“Ten years after the all-clear, Maralinga is still toxic
More than a decade after the Howard
government hailed the clean-up of Maralinga as completed, the government is
continuing to support remediation at the former British nuclear weapons test
Confidential files released under
freedom-of-information laws show Canberra officials have at times been mainly
concerned with ''perceptions'' of radioactive contamination while rejecting a
request by the Maralinga Tjarutja Aboriginal community for a site near the
Maralinga village to be cleared of high levels of contamination. Files released
by the Department of Resources, Energy and Tourism show erosion of the massive
Taranaki burial trench north of Maralinga, described by officials as ''a large
radioactive waste repository'', has required significant remediation. Other
burial pits have been subject to subsidence and erosion, exposing
While the documents indicate ''no
radiological contamination of groundwater'' has been detected, the government
has been obliged, under its 2009 agreement with Maralinga Tjarutja for the
handback of the test site, to initiate further work.
The Taranaki trench was used to bury
radioactive debris and soil, mainly from numerous ''minor trials'' - British
nuclear weapons safety and development experiments - that between 1956 and 1963
caused the heaviest radioactive contamination.
A brief prepared in April for the
Minister for Resources and Energy, Martin Ferguson, questioned the capacity of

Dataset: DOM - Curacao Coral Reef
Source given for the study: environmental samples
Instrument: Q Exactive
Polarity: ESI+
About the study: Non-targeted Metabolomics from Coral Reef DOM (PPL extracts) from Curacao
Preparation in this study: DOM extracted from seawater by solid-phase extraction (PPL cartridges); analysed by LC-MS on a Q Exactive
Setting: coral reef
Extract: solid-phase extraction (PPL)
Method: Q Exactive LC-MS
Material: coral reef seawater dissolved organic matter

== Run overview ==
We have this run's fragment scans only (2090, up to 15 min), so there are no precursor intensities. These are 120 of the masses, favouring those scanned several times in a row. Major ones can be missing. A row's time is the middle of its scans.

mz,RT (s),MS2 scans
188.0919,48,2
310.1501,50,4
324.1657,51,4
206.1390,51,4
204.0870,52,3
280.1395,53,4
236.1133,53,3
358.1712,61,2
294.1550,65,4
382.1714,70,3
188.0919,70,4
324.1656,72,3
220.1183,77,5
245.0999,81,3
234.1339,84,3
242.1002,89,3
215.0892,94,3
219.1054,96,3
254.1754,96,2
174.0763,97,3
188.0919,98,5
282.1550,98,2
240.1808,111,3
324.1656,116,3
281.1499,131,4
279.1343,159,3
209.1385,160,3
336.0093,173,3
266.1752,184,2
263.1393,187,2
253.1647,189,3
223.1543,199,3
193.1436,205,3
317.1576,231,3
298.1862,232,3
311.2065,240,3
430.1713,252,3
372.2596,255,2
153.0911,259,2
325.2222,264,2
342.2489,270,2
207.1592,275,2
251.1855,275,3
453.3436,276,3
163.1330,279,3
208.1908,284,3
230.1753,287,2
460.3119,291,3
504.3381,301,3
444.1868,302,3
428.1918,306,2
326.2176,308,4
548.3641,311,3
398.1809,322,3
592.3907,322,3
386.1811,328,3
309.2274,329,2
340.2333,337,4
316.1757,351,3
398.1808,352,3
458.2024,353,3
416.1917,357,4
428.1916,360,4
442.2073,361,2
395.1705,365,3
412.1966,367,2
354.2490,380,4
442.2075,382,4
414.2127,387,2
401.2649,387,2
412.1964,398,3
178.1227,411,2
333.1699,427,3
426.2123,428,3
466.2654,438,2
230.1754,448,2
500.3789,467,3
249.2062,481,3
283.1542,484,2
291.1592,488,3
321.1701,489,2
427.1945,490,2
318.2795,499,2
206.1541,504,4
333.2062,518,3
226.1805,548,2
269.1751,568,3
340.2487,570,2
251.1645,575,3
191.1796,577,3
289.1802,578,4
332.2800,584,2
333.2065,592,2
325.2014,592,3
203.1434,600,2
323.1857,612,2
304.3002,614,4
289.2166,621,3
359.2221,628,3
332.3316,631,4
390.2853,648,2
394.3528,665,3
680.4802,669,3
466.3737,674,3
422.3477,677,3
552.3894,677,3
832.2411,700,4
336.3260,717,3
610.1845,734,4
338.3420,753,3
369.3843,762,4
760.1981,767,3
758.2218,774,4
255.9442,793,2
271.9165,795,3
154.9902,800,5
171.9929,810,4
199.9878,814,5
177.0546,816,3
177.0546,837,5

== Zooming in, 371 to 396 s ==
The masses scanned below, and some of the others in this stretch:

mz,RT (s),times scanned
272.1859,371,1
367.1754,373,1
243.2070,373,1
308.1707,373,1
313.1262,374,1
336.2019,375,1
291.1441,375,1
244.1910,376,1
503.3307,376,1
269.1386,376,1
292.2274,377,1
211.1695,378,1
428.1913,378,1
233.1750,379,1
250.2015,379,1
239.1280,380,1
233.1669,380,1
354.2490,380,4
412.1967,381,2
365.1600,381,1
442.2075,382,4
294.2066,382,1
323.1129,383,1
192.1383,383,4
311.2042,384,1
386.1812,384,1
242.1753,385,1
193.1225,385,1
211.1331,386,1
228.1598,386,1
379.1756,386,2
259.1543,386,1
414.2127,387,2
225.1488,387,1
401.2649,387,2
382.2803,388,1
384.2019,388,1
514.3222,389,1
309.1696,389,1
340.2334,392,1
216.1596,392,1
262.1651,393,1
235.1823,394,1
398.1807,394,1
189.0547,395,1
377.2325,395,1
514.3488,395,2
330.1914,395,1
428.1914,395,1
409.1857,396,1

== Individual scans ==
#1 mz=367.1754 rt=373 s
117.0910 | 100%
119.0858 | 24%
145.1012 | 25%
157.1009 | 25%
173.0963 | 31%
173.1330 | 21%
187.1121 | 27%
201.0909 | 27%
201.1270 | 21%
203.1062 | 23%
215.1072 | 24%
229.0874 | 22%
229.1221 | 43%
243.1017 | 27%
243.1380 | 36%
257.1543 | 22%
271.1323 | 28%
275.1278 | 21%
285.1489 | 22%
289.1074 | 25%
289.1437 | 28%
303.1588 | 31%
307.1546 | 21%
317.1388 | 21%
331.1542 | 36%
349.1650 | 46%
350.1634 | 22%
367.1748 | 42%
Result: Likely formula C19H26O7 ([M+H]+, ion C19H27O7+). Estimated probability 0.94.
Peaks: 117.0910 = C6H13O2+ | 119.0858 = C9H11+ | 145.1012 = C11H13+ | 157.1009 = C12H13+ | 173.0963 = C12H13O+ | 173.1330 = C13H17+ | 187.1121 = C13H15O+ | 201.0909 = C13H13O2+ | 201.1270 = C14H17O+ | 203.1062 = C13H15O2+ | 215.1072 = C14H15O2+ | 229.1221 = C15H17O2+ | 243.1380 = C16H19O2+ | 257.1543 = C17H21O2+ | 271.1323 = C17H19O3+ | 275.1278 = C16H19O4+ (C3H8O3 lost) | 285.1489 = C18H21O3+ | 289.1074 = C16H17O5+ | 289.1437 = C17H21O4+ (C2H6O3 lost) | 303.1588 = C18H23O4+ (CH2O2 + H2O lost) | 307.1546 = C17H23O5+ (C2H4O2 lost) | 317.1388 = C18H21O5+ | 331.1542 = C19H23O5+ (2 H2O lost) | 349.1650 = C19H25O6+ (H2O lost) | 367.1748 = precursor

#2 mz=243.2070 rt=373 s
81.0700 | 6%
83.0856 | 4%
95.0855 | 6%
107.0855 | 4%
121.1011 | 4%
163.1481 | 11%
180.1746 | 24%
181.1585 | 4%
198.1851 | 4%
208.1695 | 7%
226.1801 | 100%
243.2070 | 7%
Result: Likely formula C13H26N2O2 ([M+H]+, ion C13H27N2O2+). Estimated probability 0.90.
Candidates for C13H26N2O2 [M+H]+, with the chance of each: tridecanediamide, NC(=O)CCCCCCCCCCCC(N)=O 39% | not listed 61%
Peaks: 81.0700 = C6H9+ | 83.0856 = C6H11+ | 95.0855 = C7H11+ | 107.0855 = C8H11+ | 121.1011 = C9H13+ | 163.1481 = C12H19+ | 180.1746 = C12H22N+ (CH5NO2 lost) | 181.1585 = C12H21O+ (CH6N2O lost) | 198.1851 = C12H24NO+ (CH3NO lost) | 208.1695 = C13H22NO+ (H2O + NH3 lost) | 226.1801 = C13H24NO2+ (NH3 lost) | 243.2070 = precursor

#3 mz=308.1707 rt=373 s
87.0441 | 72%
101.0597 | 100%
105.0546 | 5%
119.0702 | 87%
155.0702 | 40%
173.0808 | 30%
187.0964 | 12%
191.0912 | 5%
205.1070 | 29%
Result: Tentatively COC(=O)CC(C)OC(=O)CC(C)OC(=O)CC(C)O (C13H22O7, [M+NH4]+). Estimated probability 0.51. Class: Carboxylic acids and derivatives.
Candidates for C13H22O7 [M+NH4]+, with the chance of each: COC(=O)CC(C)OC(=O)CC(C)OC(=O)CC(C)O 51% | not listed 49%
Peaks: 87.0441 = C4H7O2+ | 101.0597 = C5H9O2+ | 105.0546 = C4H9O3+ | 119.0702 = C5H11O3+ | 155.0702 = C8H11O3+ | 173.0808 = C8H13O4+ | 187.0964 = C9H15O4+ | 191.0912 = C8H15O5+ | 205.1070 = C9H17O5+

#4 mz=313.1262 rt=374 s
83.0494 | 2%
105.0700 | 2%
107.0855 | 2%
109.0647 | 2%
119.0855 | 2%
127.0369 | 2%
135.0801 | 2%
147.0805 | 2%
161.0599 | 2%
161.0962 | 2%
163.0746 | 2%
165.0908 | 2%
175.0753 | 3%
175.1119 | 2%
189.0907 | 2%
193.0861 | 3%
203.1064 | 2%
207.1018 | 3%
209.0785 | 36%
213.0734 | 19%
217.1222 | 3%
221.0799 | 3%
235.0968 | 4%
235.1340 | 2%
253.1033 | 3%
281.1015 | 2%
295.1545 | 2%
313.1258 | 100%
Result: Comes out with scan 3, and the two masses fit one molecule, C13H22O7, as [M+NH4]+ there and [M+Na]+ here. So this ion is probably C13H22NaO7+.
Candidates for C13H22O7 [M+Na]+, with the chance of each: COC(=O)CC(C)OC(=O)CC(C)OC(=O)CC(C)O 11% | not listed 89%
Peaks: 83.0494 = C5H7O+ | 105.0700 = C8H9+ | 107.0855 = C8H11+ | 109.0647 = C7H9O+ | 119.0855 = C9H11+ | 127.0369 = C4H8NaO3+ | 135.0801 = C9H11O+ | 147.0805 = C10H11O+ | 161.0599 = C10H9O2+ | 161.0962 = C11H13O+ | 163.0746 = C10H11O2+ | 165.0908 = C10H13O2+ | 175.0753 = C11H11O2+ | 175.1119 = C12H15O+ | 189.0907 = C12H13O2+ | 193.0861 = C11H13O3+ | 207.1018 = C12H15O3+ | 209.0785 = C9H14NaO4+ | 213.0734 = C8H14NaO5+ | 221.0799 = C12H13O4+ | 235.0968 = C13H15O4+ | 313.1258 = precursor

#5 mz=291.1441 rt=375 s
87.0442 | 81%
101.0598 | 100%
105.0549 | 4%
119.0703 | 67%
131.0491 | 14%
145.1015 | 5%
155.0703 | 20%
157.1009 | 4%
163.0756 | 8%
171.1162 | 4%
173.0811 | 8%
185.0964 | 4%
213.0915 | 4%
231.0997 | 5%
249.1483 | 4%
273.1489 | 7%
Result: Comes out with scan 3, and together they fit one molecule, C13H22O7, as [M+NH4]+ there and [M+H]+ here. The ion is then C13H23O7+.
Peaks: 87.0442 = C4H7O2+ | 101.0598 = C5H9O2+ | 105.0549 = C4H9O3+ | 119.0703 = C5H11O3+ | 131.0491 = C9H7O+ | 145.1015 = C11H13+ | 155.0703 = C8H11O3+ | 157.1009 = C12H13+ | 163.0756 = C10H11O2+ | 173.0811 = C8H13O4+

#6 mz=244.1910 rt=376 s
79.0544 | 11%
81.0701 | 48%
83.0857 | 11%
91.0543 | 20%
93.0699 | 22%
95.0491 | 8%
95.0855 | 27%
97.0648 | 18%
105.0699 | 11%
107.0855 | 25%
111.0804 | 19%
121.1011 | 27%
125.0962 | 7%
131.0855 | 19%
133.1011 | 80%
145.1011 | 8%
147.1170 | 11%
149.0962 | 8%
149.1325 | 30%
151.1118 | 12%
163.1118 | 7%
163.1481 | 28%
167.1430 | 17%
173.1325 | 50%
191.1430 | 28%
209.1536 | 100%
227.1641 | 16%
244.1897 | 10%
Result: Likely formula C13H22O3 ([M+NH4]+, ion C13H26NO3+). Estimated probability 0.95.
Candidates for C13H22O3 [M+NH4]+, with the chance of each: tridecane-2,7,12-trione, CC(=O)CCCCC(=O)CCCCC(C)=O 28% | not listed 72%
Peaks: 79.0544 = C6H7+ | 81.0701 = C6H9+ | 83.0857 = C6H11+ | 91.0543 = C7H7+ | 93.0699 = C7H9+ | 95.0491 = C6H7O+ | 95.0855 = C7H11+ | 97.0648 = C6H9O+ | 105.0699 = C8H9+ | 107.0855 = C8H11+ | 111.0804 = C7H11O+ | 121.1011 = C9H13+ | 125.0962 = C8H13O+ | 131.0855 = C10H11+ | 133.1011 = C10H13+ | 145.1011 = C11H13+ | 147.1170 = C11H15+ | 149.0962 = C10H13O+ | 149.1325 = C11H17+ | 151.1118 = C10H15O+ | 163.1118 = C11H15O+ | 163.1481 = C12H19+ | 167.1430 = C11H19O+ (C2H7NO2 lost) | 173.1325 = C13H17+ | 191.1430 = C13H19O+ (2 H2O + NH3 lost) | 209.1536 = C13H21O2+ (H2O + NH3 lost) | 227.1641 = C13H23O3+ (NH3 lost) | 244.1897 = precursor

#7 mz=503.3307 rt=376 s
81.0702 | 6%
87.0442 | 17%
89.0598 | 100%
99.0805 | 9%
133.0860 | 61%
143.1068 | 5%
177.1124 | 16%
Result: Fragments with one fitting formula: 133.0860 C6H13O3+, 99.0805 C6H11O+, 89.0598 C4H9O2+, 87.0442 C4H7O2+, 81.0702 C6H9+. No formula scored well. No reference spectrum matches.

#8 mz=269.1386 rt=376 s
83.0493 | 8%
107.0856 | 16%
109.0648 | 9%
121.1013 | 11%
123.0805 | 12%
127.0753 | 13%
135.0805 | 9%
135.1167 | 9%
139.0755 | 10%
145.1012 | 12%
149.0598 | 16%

the Maralinga Tjarutja to manage the site.
The files show the government declined
requests by the Maralinga Tjarutja to clean up the trials site closest to the
The ''Kuli'' site, east of the
airstrip, was used to conduct 262 trials, which dispersed 7.4 tonnes of uranium
into the environment.
While a partial clean-up in 1998
removed some larger uranium fragments, reports released under freedom of information
show surveys in late 2001 and early 2002 found the spread of fragments was much
greater than assessed.
The contamination was not assessed as a
radiological hazard but the uranium toxicity prompted consultations on a
clean-up of the site, and the Maralinga Tjarutja expressed concern about a risk
to children playing on the ground.
Federal officials were more concerned
that adults could wrongly interpret the yellow uranium fragments as meaning the
site was radioactively contaminated, ''which could create an image issue''.
Alan Parkinson, a retired nuclear
engineer and whistleblower who questioned the management of the clean-up,
yesterday said the remediation had only been partial and ''the remarkable thing
really, is how little [radioactive material] we buried''.”
It should be noted that the tests
resulted in contamination not just due to uranium but also plutonium and beryllium
Maralinga - Background Information
British nuclear tests at Maralingaoccurred between 1955 and 1963 at theMaralingasite, part of theWoomera
Prohibited Area, inSouth Australia. A total of seven majornuclear testswere
performed, withapproximate yieldsranging from 1 to 27 kilotons of TNT
equivalent. The site was also used for hundreds of minor trials, many of which
were intended to investigate the effects of fire or non-nuclear explosions on
site was contaminated withradioactive
materialsand an initial cleanup
was attempted in 1967. TheMcClelland Royal
Commission, an examination of the effects of the tests, delivered
its report in 1985, and found that significant radiation hazards still existed
at many of the Maralinga test areas. It recommended another cleanup, which was
completed in 2000 at a cost of $108 million. Debate continued over the safety
of the site and the long-term health effects on the traditionalAboriginal owners of the land and
former personnel. In 1994, the Australian Government paid compensation
amounting to $13.5 million to the local Maralinga Tjarutja people.